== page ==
BY DEBRA J. MORRIS
When you’re craving a big green salad, look no further than the leafy robust flavor of winter greens. These are green leafy vegetables that are seasonably available in winter and early spring. Common vegetables described as winter greens are chard, collards, spinach, rapini, mustard, beet, and kale. They include several different vegetable families and categorized under “winter greens” because of their availability during the cold months.
Of course, in California they can be grown almost year-round, but most are at their peak pf flavor during the winter months and are a hardy, prolific crop. They are a popular row crop for farmers to grow because the same plant can produce multiple bunches and it continues to produce leaves even after several cuttings. The fresher the greens, the better their flavor. When you purchase winter greens at your local farmers’ market their just-picked flavor is intense, well-rounded, and ready for any recipes you want.
Their hearty flavors can range from lemony sorrel and mild chard, to peppery turnip greens and strong collards. Purchase them as baby greens for milder flavor or fully mature for a more robust taste in your recipes.
Winter greens are highly nutritious and flavorful ingredients to supplement your recipes during the winter months when other vegetables might not be in season. Mix them with winter root vegetables like roasted carrots and beets, tuck the leaves into a sandwich, add them to soups and stews, combine into casseroles, mix them in pasta dishes, or make a leafy winter salad with winter squash and pomegranate seeds.
Here are some tips before cooking with winter greens:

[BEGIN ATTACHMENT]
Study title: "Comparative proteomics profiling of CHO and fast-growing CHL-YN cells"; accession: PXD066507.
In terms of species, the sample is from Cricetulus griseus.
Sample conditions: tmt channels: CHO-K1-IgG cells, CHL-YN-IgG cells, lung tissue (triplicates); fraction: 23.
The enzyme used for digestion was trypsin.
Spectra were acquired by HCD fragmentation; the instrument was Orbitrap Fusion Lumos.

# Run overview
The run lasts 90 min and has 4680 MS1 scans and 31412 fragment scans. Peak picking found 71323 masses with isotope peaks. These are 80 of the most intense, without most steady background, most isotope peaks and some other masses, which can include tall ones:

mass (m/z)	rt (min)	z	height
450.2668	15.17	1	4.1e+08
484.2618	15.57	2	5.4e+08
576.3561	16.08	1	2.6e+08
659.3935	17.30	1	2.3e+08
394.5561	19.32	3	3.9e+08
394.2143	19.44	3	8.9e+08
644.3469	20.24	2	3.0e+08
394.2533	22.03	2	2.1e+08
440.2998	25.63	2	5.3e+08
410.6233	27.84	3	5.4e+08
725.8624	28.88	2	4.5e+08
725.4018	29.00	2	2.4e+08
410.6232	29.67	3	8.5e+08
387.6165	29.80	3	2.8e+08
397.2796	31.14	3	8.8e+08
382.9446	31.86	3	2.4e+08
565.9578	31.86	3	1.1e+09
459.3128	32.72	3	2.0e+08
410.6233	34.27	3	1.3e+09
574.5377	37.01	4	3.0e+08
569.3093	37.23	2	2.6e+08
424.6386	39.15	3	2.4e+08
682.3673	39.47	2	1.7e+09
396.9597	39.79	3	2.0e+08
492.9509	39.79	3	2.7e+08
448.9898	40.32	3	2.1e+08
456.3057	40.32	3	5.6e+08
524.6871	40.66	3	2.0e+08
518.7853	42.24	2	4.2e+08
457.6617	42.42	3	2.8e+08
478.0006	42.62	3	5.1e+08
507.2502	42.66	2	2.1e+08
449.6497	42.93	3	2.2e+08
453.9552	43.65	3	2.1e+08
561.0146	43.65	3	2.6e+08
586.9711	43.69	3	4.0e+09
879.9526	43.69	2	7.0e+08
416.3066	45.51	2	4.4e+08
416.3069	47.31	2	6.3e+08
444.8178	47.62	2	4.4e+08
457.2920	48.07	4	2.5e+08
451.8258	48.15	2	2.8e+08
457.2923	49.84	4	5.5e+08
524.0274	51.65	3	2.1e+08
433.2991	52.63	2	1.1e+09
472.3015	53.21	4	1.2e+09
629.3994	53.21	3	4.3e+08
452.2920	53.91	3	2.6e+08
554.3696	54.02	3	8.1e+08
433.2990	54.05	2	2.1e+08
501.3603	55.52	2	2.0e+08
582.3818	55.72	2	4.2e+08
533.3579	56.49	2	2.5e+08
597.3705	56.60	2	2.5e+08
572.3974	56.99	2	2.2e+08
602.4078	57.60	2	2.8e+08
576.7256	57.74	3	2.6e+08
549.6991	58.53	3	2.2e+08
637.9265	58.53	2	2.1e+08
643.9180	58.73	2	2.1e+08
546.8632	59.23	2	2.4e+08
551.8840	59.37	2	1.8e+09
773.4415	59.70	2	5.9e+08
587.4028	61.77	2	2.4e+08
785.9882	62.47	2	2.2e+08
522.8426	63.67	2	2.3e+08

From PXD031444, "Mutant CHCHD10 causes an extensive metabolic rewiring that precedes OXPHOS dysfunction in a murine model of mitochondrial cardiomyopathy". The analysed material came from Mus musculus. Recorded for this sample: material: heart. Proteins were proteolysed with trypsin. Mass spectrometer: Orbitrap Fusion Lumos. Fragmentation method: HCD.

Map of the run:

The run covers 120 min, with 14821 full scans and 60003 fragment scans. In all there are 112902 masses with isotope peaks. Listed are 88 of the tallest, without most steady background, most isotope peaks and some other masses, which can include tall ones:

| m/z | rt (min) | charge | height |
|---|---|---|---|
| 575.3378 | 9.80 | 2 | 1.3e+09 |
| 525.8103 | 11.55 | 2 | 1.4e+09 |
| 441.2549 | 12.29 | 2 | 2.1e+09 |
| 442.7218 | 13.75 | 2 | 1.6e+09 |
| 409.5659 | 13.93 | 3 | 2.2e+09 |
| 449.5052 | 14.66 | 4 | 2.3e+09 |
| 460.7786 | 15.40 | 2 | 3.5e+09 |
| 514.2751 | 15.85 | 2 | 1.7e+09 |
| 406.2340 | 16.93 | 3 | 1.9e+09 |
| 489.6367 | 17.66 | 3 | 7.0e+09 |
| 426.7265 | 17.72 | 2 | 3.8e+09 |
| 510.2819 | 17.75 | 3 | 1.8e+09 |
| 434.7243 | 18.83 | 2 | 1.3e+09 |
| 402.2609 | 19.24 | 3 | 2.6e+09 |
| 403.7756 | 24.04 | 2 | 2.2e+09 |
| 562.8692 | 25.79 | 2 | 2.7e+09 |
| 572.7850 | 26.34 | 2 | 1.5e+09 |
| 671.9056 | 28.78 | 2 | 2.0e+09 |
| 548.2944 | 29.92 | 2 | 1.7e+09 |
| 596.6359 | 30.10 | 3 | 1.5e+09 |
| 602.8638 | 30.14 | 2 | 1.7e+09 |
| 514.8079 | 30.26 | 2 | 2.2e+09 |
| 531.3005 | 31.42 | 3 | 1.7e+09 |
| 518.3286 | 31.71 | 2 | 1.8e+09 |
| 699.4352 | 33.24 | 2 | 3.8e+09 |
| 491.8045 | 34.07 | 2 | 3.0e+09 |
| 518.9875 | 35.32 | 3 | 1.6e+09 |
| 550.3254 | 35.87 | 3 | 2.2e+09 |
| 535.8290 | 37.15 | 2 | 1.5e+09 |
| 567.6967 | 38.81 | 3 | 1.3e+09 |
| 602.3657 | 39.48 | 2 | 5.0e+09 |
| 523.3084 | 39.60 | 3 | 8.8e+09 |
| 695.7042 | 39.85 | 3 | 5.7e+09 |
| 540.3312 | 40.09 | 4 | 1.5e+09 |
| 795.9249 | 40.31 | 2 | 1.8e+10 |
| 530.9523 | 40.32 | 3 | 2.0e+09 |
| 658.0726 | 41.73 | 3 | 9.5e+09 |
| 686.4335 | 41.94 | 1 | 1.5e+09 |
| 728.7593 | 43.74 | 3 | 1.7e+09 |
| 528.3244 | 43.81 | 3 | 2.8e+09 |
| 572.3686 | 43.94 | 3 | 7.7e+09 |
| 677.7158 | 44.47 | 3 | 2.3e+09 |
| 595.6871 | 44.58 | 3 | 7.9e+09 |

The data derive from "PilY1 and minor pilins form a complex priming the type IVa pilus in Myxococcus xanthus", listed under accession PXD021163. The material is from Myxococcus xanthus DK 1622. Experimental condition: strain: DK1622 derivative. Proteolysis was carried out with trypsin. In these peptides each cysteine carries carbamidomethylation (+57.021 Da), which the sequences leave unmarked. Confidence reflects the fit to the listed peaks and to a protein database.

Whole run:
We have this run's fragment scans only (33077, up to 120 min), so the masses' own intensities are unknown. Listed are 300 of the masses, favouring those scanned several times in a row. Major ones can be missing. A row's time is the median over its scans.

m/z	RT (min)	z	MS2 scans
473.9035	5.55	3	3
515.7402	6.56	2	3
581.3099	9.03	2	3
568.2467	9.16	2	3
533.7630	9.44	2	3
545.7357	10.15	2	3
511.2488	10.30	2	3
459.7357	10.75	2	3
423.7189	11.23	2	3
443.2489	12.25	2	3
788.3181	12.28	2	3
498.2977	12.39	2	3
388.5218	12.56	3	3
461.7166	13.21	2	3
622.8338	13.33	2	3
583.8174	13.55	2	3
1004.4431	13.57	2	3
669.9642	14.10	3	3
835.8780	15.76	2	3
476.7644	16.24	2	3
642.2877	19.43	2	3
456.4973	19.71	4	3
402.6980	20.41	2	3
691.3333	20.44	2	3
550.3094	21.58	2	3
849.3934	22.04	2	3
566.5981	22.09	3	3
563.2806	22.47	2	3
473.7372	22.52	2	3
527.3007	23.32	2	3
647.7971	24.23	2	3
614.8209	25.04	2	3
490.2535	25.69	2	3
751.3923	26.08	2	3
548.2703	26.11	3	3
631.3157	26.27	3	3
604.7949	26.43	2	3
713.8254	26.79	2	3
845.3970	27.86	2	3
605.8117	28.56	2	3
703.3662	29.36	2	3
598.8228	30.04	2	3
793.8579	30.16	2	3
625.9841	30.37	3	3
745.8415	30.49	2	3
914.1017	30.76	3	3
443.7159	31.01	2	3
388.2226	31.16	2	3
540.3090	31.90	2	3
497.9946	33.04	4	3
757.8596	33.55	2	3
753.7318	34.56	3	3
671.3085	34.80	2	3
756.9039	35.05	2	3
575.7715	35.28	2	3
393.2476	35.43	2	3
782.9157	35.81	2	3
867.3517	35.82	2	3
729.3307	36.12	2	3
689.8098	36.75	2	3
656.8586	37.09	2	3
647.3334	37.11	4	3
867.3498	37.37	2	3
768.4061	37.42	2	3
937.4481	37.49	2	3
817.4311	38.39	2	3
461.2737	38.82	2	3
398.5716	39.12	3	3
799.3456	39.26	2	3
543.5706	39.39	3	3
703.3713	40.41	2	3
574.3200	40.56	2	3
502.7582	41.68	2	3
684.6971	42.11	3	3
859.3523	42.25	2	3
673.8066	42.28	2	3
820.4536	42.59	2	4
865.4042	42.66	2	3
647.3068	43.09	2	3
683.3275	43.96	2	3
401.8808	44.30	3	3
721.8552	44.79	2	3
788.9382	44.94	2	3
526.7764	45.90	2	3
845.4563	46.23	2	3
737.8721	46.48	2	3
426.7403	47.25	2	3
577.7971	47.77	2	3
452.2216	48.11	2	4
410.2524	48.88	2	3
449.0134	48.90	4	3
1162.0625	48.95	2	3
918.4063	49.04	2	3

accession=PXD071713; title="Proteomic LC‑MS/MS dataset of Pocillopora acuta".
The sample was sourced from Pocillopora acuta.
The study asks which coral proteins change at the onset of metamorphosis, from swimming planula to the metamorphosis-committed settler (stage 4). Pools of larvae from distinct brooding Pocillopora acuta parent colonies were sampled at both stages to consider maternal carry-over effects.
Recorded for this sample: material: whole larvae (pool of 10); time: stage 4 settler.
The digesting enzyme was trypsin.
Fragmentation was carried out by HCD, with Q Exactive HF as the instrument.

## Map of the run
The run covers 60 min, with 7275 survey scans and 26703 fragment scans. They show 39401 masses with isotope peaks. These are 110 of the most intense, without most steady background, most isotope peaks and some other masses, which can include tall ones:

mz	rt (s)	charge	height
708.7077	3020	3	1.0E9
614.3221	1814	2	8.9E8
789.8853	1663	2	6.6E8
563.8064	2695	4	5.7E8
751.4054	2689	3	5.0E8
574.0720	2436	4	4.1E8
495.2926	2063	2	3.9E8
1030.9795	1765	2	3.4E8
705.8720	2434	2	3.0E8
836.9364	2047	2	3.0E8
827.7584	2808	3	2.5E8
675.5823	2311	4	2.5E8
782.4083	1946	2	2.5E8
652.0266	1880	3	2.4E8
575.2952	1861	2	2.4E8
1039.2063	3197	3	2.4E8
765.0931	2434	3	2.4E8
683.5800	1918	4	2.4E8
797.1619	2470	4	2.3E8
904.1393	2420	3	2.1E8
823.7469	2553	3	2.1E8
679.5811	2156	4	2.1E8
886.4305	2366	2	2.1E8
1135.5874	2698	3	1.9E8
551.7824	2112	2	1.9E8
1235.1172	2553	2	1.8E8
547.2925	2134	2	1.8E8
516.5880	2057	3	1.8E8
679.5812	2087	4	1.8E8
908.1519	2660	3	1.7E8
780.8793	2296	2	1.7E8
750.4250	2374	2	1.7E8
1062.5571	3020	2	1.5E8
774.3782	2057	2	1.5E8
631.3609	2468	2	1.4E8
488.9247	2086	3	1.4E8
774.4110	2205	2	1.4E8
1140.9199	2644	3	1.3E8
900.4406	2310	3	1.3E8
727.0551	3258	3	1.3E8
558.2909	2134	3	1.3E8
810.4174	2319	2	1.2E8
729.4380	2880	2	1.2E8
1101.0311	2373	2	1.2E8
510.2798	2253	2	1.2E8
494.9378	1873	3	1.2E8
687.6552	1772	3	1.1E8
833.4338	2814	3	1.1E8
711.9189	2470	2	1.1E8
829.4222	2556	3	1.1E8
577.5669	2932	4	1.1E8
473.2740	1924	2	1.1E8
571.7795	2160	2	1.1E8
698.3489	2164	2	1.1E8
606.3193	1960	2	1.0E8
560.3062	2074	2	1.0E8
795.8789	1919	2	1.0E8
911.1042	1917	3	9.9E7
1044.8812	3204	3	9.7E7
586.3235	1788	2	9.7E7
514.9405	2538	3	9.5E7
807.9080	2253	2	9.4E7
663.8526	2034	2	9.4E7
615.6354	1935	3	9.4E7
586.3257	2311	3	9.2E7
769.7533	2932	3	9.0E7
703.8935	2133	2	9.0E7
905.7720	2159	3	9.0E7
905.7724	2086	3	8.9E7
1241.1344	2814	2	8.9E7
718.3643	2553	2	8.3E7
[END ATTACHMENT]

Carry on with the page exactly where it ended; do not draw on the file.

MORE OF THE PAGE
1. Most winter greens have thick, fibrous stems that are not inedible but tough and should be removed. Use your hands or a sharp knife to remove them. Tear with your hands or cut the leaves away from the stems. Don’t throw away the stems but blanch them and use in stir fry dishes, pesto, and salads.
2. With their hearty flavors and thicker textures, it is best to pair them with vigorous companion ingredients. Mix them with bacon or sausage, dried fruit, acidic liquids like vinegar or citrus juice, and hefty winter vegetables like winter squash.
3. Use collard green leaves or chard leaves in place of tortillas or bread if you are avoiding carbs. They don’t need to be cooked, and can be rolled around your favorite filling like chicken or tuna salad.
4. Have an overabundance of greens? Freeze them for later. Prep and blanch the leaves and then freeze them on a baking sheet before storing them in a freezer bag for up to a few months. Use them later for soups, stews, salads, smoothies, braises, and stir-fries.
5. To tame the bitterness associated with winter greens, blanch them before using in dishes like pastas and casseroles. Most tender greens, such as spinach can be simply sautéed. Salt and acid can both lessen the bitterness.
Enjoy winter greens direct from the farm at your farmers’ market this winter. Most farmers’ market vegetable vendors offer a variety of delicious winter greens!